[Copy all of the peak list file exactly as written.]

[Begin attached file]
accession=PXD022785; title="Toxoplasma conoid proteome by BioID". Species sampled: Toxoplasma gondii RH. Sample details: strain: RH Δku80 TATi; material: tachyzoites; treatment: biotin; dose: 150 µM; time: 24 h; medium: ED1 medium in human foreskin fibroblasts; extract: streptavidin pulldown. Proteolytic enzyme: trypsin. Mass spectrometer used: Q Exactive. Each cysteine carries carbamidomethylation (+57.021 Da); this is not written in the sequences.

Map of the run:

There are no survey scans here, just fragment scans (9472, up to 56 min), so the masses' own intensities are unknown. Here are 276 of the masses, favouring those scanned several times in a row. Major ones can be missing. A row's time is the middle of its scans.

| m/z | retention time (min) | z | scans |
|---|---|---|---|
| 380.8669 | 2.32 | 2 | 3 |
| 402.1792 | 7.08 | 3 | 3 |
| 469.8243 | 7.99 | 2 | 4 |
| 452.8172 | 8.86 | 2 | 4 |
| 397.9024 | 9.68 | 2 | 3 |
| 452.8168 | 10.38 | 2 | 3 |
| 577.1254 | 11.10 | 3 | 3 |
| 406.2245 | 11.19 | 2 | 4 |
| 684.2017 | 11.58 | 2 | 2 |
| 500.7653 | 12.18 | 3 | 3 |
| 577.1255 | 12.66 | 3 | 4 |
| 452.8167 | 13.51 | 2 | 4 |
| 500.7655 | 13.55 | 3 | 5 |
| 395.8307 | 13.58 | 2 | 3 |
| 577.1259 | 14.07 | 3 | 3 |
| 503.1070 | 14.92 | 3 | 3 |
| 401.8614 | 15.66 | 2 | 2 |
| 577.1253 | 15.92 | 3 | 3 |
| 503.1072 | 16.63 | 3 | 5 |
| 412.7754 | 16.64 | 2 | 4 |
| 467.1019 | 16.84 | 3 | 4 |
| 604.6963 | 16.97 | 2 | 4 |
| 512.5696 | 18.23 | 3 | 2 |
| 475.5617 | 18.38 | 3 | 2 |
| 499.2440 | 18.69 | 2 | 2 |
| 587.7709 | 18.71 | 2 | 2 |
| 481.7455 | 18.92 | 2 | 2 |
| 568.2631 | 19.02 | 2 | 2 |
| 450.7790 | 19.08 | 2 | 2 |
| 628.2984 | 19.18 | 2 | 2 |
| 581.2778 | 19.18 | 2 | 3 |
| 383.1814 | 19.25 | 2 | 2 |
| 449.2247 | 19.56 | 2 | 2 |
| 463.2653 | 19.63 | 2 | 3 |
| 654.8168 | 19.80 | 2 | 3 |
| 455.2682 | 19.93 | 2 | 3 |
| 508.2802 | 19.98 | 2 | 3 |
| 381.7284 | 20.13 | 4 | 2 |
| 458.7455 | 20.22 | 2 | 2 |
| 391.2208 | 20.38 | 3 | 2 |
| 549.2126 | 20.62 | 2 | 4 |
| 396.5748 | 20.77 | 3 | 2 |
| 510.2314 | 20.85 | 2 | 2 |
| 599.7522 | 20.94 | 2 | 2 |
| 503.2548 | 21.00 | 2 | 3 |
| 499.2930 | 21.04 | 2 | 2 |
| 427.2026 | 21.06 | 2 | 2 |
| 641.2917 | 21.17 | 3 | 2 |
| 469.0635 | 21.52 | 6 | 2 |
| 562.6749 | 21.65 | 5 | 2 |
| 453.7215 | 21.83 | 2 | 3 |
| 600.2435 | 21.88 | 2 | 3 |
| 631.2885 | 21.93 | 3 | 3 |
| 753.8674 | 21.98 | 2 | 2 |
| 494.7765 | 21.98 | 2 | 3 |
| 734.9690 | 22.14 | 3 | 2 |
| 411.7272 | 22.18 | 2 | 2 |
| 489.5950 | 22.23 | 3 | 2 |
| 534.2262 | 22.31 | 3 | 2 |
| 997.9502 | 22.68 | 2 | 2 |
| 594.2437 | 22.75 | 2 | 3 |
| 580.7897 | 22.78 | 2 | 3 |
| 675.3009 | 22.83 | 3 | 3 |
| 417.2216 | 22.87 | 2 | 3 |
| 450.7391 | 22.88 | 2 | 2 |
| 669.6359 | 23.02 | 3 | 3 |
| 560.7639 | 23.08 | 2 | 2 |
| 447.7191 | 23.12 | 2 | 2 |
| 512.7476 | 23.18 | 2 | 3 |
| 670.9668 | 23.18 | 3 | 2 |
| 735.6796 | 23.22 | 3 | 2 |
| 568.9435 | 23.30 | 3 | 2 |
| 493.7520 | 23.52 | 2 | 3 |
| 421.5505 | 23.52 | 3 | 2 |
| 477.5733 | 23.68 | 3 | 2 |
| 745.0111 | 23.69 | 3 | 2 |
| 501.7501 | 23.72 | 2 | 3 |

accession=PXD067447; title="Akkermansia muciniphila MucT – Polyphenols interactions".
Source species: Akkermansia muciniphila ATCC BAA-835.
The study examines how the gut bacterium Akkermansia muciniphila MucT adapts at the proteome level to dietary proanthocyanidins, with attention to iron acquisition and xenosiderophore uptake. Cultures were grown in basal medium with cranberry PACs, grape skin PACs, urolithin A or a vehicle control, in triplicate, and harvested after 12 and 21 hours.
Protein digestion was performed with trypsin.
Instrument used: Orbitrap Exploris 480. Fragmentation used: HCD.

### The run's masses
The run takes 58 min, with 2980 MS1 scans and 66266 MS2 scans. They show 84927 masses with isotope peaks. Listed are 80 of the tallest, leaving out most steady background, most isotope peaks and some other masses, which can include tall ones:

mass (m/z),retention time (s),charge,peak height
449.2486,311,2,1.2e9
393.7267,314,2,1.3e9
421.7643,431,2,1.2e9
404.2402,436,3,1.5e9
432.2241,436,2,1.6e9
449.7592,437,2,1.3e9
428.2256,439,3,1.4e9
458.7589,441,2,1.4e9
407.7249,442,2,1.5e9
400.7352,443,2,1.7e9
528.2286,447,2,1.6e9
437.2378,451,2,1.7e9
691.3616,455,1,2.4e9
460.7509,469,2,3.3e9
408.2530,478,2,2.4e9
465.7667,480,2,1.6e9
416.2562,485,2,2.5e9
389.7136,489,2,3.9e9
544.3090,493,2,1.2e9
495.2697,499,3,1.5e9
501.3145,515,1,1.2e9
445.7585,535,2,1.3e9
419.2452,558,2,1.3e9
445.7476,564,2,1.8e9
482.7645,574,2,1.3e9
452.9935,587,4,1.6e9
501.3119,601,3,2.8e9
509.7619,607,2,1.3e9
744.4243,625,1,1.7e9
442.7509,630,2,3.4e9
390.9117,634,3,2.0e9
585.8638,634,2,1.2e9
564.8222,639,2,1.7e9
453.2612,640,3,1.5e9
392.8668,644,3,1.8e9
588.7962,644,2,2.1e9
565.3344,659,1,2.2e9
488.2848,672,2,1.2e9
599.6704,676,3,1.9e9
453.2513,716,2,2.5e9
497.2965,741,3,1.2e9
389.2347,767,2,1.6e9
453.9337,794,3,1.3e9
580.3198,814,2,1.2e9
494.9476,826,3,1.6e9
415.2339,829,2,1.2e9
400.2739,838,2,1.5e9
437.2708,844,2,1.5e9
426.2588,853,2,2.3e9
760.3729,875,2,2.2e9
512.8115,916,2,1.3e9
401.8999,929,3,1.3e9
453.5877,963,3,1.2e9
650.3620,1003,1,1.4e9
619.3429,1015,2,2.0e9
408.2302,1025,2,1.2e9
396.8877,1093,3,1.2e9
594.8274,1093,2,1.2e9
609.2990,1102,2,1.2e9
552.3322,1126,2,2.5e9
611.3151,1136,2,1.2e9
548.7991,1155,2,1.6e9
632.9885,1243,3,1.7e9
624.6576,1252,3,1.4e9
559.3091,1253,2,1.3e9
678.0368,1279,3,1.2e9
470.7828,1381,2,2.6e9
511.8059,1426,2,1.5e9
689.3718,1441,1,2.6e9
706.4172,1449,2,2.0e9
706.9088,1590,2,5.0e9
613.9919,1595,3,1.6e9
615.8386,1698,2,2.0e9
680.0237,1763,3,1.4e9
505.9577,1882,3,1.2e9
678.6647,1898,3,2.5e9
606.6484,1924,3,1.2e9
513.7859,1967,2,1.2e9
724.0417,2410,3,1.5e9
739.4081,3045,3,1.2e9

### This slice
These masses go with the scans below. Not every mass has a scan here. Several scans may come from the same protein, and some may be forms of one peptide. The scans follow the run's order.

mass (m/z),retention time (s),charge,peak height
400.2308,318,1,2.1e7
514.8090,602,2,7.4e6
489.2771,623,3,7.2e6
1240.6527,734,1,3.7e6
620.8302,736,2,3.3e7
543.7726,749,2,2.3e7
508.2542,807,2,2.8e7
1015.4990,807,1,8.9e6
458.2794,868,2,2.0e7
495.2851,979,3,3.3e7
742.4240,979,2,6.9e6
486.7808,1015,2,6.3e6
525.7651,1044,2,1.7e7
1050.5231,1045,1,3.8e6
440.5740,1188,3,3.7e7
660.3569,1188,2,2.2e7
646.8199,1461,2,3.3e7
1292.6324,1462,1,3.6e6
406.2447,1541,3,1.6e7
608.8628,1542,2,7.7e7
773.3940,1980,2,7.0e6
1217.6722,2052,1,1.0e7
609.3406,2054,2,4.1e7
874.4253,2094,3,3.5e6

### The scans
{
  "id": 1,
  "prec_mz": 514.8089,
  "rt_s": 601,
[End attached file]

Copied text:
accession=PXD022785; title="Toxoplasma conoid proteome by BioID". Species sampled: Toxoplasma gondii RH. Sample details: strain: RH Δku80 TATi; material: tachyzoites; treatment: biotin; dose: 150 µM; time: 24 h; medium: ED1 medium in human foreskin fibroblasts; extract: streptavidin pulldown. Proteolytic enzyme: trypsin. Mass spectrometer used: Q Exactive. Each cysteine carries carbamidomethylation (+57.021 Da); this is not written in the sequences.

Map of the run:

There are no survey scans here, just fragment scans (9472, up to 56 min), so the masses' own intensities are unknown. Here are 276 of the masses, favouring those scanned several times in a row. Major ones can be missing. A row's time is the middle of its scans.

| m/z | retention time (min) | z | scans |
|---|---|---|---|
| 380.8669 | 2.32 | 2 | 3 |
| 402.1792 | 7.08 | 3 | 3 |
| 469.8243 | 7.99 | 2 | 4 |
| 452.8172 | 8.86 | 2 | 4 |
| 397.9024 | 9.68 | 2 | 3 |
| 452.8168 | 10.38 | 2 | 3 |
| 577.1254 | 11.10 | 3 | 3 |
| 406.2245 | 11.19 | 2 | 4 |
| 684.2017 | 11.58 | 2 | 2 |
| 500.7653 | 12.18 | 3 | 3 |
| 577.1255 | 12.66 | 3 | 4 |
| 452.8167 | 13.51 | 2 | 4 |
| 500.7655 | 13.55 | 3 | 5 |
| 395.8307 | 13.58 | 2 | 3 |
| 577.1259 | 14.07 | 3 | 3 |
| 503.1070 | 14.92 | 3 | 3 |
| 401.8614 | 15.66 | 2 | 2 |
| 577.1253 | 15.92 | 3 | 3 |
| 503.1072 | 16.63 | 3 | 5 |
| 412.7754 | 16.64 | 2 | 4 |
| 467.1019 | 16.84 | 3 | 4 |
| 604.6963 | 16.97 | 2 | 4 |
| 512.5696 | 18.23 | 3 | 2 |
| 475.5617 | 18.38 | 3 | 2 |
| 499.2440 | 18.69 | 2 | 2 |
| 587.7709 | 18.71 | 2 | 2 |
| 481.7455 | 18.92 | 2 | 2 |
| 568.2631 | 19.02 | 2 | 2 |
| 450.7790 | 19.08 | 2 | 2 |
| 628.2984 | 19.18 | 2 | 2 |
| 581.2778 | 19.18 | 2 | 3 |
| 383.1814 | 19.25 | 2 | 2 |
| 449.2247 | 19.56 | 2 | 2 |
| 463.2653 | 19.63 | 2 | 3 |
| 654.8168 | 19.80 | 2 | 3 |
| 455.2682 | 19.93 | 2 | 3 |
| 508.2802 | 19.98 | 2 | 3 |
| 381.7284 | 20.13 | 4 | 2 |
| 458.7455 | 20.22 | 2 | 2 |
| 391.2208 | 20.38 | 3 | 2 |
| 549.2126 | 20.62 | 2 | 4 |
| 396.5748 | 20.77 | 3 | 2 |
| 510.2314 | 20.85 | 2 | 2 |
| 599.7522 | 20.94 | 2 | 2 |
| 503.2548 | 21.00 | 2 | 3 |
| 499.2930 | 21.04 | 2 | 2 |
| 427.2026 | 21.06 | 2 | 2 |
| 641.2917 | 21.17 | 3 | 2 |
| 469.0635 | 21.52 | 6 | 2 |
| 562.6749 | 21.65 | 5 | 2 |
| 453.7215 | 21.83 | 2 | 3 |
| 600.2435 | 21.88 | 2 | 3 |
| 631.2885 | 21.93 | 3 | 3 |
| 753.8674 | 21.98 | 2 | 2 |
| 494.7765 | 21.98 | 2 | 3 |
| 734.9690 | 22.14 | 3 | 2 |
| 411.7272 | 22.18 | 2 | 2 |
| 489.5950 | 22.23 | 3 | 2 |
| 534.2262 | 22.31 | 3 | 2 |
| 997.9502 | 22.68 | 2 | 2 |
| 594.2437 | 22.75 | 2 | 3 |
| 580.7897 | 22.78 | 2 | 3 |
| 675.3009 | 22.83 | 3 | 3 |
| 417.2216 | 22.87 | 2 | 3 |
| 450.7391 | 22.88 | 2 | 2 |
| 669.6359 | 23.02 | 3 | 3 |
| 560.7639 | 23.08 | 2 | 2 |
| 447.7191 | 23.12 | 2 | 2 |
| 512.7476 | 23.18 | 2 | 3 |
| 670.9668 | 23.18 | 3 | 2 |
| 735.6796 | 23.22 | 3 | 2 |
| 568.9435 | 23.30 | 3 | 2 |
| 493.7520 | 23.52 | 2 | 3 |
| 421.5505 | 23.52 | 3 | 2 |
| 477.5733 | 23.68 | 3 | 2 |
| 745.0111 | 23.69 | 3 | 2 |
| 501.7501 | 23.72 | 2 | 3 |

accession=PXD067447; title="Akkermansia muciniphila MucT – Polyphenols interactions".
Source species: Akkermansia muciniphila ATCC BAA-835.
The study examines how the gut bacterium Akkermansia muciniphila MucT adapts at the proteome level to dietary proanthocyanidins, with attention to iron acquisition and xenosiderophore uptake. Cultures were grown in basal medium with cranberry PACs, grape skin PACs, urolithin A or a vehicle control, in triplicate, and harvested after 12 and 21 hours.
Protein digestion was performed with trypsin.
Instrument used: Orbitrap Exploris 480. Fragmentation used: HCD.

### The run's masses
The run takes 58 min, with 2980 MS1 scans and 66266 MS2 scans. They show 84927 masses with isotope peaks. Listed are 80 of the tallest, leaving out most steady background, most isotope peaks and some other masses, which can include tall ones:

mass (m/z),retention time (s),charge,peak height
449.2486,311,2,1.2e9
393.7267,314,2,1.3e9
421.7643,431,2,1.2e9
404.2402,436,3,1.5e9
432.2241,436,2,1.6e9
449.7592,437,2,1.3e9
428.2256,439,3,1.4e9
458.7589,441,2,1.4e9
407.7249,442,2,1.5e9
400.7352,443,2,1.7e9
528.2286,447,2,1.6e9
437.2378,451,2,1.7e9
691.3616,455,1,2.4e9
460.7509,469,2,3.3e9
408.2530,478,2,2.4e9
465.7667,480,2,1.6e9
416.2562,485,2,2.5e9
389.7136,489,2,3.9e9
544.3090,493,2,1.2e9
495.2697,499,3,1.5e9
501.3145,515,1,1.2e9
445.7585,535,2,1.3e9
419.2452,558,2,1.3e9
445.7476,564,2,1.8e9
482.7645,574,2,1.3e9
452.9935,587,4,1.6e9
501.3119,601,3,2.8e9
509.7619,607,2,1.3e9
744.4243,625,1,1.7e9
442.7509,630,2,3.4e9
390.9117,634,3,2.0e9
585.8638,634,2,1.2e9
564.8222,639,2,1.7e9
453.2612,640,3,1.5e9
392.8668,644,3,1.8e9
588.7962,644,2,2.1e9
565.3344,659,1,2.2e9
488.2848,672,2,1.2e9
599.6704,676,3,1.9e9
453.2513,716,2,2.5e9
497.2965,741,3,1.2e9
389.2347,767,2,1.6e9
453.9337,794,3,1.3e9
580.3198,814,2,1.2e9
494.9476,826,3,1.6e9
415.2339,829,2,1.2e9
400.2739,838,2,1.5e9
437.2708,844,2,1.5e9
426.2588,853,2,2.3e9
760.3729,875,2,2.2e9
512.8115,916,2,1.3e9
401.8999,929,3,1.3e9
453.5877,963,3,1.2e9
650.3620,1003,1,1.4e9
619.3429,1015,2,2.0e9
408.2302,1025,2,1.2e9
396.8877,1093,3,1.2e9
594.8274,1093,2,1.2e9
609.2990,1102,2,1.2e9
552.3322,1126,2,2.5e9
611.3151,1136,2,1.2e9
548.7991,1155,2,1.6e9
632.9885,1243,3,1.7e9
624.6576,1252,3,1.4e9
559.3091,1253,2,1.3e9
678.0368,1279,3,1.2e9
470.7828,1381,2,2.6e9
511.8059,1426,2,1.5e9
689.3718,1441,1,2.6e9
706.4172,1449,2,2.0e9
706.9088,1590,2,5.0e9
613.9919,1595,3,1.6e9
615.8386,1698,2,2.0e9
680.0237,1763,3,1.4e9
505.9577,1882,3,1.2e9
678.6647,1898,3,2.5e9
606.6484,1924,3,1.2e9
513.7859,1967,2,1.2e9
724.0417,2410,3,1.5e9
739.4081,3045,3,1.2e9

### This slice
These masses go with the scans below. Not every mass has a scan here. Several scans may come from the same protein, and some may be forms of one peptide. The scans follow the run's order.

mass (m/z),retention time (s),charge,peak height
400.2308,318,1,2.1e7
514.8090,602,2,7.4e6
489.2771,623,3,7.2e6
1240.6527,734,1,3.7e6
620.8302,736,2,3.3e7
543.7726,749,2,2.3e7
508.2542,807,2,2.8e7
1015.4990,807,1,8.9e6
458.2794,868,2,2.0e7
495.2851,979,3,3.3e7
742.4240,979,2,6.9e6
486.7808,1015,2,6.3e6
525.7651,1044,2,1.7e7
1050.5231,1045,1,3.8e6
440.5740,1188,3,3.7e7
660.3569,1188,2,2.2e7
646.8199,1461,2,3.3e7
1292.6324,1462,1,3.6e6
406.2447,1541,3,1.6e7
608.8628,1542,2,7.7e7
773.3940,1980,2,7.0e6
1217.6722,2052,1,1.0e7
609.3406,2054,2,4.1e7
874.4253,2094,3,3.5e6

### The scans
{
  "id": 1,
  "prec_mz": 514.8089,
  "rt_s": 601,